Domestic Violence Bill Signed

June 13, 2016

Women in abusive relationships are 5 times more likely to be killed if their abuser has access to a firearm. Connecticut is taking great strides in protecting women and children from domestic violence by requiring a person to surrender firearms after being served with a temporary restraining order.

Reasons for legislation:

  • The days following service of a temporary restraining order and the days leading up to the first court appearance are the most dangerous for a victim of domestic violence
  • Nationally, domestic assaults involving firearms are 12 times more likely to result in fatal violence than those involving other weapons or bodily harm.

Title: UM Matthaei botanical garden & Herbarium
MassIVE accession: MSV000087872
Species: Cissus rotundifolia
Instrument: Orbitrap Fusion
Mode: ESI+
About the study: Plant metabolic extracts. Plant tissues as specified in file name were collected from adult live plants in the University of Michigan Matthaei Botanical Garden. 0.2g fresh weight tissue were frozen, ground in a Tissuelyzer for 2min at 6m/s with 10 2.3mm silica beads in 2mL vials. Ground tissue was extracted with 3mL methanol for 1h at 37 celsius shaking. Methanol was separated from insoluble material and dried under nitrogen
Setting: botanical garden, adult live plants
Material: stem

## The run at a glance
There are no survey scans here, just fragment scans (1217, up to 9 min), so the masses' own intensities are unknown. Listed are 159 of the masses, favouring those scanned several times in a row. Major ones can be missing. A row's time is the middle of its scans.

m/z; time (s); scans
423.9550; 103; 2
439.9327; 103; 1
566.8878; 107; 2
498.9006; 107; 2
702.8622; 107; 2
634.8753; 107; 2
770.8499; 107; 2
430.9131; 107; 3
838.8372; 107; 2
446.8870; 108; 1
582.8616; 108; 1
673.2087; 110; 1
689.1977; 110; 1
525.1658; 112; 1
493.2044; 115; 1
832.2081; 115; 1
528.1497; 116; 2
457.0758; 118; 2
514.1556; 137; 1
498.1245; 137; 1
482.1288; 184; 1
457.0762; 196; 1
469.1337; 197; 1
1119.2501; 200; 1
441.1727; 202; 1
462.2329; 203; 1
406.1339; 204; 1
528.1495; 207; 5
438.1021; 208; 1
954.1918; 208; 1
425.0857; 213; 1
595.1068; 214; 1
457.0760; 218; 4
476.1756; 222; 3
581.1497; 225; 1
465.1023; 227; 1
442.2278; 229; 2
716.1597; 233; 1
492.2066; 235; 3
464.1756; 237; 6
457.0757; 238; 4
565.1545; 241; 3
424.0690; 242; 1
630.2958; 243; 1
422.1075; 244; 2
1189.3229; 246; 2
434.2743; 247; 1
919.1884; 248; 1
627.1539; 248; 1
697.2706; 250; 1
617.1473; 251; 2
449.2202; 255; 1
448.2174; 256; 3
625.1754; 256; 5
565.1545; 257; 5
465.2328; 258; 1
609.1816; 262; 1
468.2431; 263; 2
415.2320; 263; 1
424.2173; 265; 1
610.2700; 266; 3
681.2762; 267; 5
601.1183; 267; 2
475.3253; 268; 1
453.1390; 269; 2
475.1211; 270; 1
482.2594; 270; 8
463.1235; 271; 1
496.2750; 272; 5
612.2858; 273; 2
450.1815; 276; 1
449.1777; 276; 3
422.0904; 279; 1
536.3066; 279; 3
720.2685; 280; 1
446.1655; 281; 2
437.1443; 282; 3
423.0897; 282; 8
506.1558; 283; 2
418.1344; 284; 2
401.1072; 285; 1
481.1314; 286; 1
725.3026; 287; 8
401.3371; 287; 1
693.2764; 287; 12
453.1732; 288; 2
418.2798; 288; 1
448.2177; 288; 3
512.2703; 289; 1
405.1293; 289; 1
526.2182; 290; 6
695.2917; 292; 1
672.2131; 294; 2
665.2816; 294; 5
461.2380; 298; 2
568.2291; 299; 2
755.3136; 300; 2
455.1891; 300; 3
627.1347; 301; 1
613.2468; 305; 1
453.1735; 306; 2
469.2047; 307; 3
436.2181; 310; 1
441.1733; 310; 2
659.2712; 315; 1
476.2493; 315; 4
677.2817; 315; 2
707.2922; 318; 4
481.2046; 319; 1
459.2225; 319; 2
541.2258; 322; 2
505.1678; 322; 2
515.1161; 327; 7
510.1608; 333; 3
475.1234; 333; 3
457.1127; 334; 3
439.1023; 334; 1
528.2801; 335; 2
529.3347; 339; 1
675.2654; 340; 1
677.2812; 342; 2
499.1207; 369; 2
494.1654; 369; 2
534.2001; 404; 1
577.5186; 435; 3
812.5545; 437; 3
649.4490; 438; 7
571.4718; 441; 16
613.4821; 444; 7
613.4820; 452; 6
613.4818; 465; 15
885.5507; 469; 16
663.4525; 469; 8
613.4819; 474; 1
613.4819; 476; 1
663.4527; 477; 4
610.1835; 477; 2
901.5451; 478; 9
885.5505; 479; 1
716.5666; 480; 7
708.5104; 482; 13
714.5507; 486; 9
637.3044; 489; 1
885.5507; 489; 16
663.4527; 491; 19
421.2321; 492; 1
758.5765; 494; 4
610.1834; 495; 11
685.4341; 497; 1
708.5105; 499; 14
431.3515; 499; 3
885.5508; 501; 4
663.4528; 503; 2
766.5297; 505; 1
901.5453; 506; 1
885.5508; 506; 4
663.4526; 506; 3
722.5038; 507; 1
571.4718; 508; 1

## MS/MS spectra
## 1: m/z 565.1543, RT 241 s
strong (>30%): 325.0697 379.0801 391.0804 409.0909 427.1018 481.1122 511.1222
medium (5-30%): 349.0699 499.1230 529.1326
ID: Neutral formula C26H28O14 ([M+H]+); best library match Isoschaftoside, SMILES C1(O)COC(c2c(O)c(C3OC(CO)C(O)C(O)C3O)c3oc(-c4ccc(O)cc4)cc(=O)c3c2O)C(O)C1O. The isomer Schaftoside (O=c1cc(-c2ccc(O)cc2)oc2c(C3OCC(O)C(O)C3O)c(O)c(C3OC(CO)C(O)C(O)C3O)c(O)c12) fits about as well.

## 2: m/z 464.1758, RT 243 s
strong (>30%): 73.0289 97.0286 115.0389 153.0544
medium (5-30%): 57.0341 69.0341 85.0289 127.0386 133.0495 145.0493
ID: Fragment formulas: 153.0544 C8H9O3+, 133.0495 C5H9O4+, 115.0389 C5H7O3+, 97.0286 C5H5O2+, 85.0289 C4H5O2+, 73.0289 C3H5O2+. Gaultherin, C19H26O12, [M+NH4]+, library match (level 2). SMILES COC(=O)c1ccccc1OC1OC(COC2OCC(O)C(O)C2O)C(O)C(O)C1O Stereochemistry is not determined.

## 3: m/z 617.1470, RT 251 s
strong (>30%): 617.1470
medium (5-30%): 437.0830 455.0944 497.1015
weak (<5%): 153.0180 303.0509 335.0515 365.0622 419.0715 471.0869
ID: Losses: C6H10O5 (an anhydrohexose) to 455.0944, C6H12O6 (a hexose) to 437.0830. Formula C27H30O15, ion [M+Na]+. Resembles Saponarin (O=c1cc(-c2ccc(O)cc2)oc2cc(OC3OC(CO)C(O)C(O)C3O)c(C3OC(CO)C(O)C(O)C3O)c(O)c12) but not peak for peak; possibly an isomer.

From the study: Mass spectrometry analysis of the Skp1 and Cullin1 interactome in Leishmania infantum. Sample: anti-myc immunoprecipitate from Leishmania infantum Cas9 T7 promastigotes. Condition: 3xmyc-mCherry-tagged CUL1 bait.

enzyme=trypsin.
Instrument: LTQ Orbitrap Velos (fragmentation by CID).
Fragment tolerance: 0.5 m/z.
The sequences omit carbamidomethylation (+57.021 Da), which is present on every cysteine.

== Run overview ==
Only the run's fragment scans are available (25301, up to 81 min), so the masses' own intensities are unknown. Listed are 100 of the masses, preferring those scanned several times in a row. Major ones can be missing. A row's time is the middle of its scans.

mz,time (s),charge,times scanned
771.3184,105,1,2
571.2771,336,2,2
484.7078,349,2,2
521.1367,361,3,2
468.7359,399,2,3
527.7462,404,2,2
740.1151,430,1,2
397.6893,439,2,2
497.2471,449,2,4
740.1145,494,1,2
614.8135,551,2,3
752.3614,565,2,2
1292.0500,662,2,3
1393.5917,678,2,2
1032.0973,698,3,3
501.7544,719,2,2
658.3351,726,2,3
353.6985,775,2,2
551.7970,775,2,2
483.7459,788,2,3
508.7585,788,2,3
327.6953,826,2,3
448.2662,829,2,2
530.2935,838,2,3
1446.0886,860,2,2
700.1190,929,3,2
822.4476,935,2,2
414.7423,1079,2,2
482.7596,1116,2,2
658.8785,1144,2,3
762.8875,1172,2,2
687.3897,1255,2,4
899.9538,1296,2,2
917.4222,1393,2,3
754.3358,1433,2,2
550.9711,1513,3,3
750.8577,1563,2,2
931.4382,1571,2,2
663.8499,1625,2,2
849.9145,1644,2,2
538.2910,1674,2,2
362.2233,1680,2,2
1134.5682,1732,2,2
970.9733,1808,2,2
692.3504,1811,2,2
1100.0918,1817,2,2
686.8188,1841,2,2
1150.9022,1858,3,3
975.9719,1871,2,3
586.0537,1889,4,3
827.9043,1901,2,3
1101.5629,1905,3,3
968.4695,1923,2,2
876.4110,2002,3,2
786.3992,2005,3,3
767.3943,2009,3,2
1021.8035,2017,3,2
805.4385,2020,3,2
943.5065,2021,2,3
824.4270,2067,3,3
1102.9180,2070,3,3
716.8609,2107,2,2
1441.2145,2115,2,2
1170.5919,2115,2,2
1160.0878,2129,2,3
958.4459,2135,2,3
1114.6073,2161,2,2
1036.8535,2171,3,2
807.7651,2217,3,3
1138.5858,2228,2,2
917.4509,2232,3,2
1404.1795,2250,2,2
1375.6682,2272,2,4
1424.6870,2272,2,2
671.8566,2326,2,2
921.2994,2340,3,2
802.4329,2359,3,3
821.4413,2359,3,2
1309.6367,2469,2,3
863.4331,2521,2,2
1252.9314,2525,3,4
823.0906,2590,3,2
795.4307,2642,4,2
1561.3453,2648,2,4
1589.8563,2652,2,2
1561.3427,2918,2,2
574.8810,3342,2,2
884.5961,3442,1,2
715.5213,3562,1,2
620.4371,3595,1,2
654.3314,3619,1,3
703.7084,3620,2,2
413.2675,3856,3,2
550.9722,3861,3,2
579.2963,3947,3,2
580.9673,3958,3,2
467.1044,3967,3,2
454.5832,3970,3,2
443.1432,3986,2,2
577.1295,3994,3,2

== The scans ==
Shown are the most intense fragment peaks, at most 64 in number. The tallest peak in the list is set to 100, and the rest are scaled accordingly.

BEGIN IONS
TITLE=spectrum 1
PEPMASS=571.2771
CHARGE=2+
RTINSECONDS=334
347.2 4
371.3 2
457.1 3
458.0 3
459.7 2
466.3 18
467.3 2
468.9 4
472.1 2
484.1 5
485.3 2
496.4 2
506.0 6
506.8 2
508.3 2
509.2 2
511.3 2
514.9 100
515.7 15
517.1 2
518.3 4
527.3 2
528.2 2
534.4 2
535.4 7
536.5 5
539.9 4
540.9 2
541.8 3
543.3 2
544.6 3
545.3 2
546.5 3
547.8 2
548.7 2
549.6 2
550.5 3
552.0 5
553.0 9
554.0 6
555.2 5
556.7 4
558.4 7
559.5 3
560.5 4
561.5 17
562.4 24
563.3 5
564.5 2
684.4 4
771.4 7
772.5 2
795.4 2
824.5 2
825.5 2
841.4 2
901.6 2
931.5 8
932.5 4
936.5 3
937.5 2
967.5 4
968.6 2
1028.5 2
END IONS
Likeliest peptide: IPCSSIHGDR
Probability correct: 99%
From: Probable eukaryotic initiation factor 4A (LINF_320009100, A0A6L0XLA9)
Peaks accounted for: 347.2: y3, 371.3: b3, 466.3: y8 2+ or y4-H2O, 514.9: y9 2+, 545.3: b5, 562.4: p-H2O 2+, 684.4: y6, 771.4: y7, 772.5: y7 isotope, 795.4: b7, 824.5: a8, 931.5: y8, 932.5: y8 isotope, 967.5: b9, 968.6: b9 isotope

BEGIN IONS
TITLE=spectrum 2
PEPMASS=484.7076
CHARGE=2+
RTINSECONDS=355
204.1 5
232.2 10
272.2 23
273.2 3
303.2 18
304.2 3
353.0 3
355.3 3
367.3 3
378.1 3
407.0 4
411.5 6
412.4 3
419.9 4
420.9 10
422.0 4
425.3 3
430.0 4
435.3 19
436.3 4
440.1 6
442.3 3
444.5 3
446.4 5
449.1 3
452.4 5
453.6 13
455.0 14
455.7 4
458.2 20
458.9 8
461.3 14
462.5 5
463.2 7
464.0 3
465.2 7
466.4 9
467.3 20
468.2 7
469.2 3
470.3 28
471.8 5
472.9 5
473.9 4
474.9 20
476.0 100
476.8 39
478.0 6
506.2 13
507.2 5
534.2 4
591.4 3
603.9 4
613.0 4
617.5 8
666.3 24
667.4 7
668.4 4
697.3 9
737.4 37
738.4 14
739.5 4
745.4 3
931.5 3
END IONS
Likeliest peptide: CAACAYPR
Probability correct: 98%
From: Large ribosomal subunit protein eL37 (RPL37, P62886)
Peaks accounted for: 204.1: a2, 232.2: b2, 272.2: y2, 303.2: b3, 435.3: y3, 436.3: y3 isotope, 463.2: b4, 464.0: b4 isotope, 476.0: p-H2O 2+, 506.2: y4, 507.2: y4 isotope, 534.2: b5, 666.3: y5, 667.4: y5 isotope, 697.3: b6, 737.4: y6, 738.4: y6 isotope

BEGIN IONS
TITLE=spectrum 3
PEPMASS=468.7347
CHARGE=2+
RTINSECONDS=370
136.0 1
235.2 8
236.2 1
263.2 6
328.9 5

• Connecticut averaged 14 intimate partner homicides per year from 2000 to 2012 and firearms were used in 39 percent of those 188 homicides, making them the most commonly used weapon to commit intimate partner homicide in Connecticut

Connecticut is not alone in enacting this type of legislation. At least twenty other states, including Massachusetts and Texas – the bastion of gun rights – have passed similar law authorizing or requiring the surrender of firearms at the ex parte stage.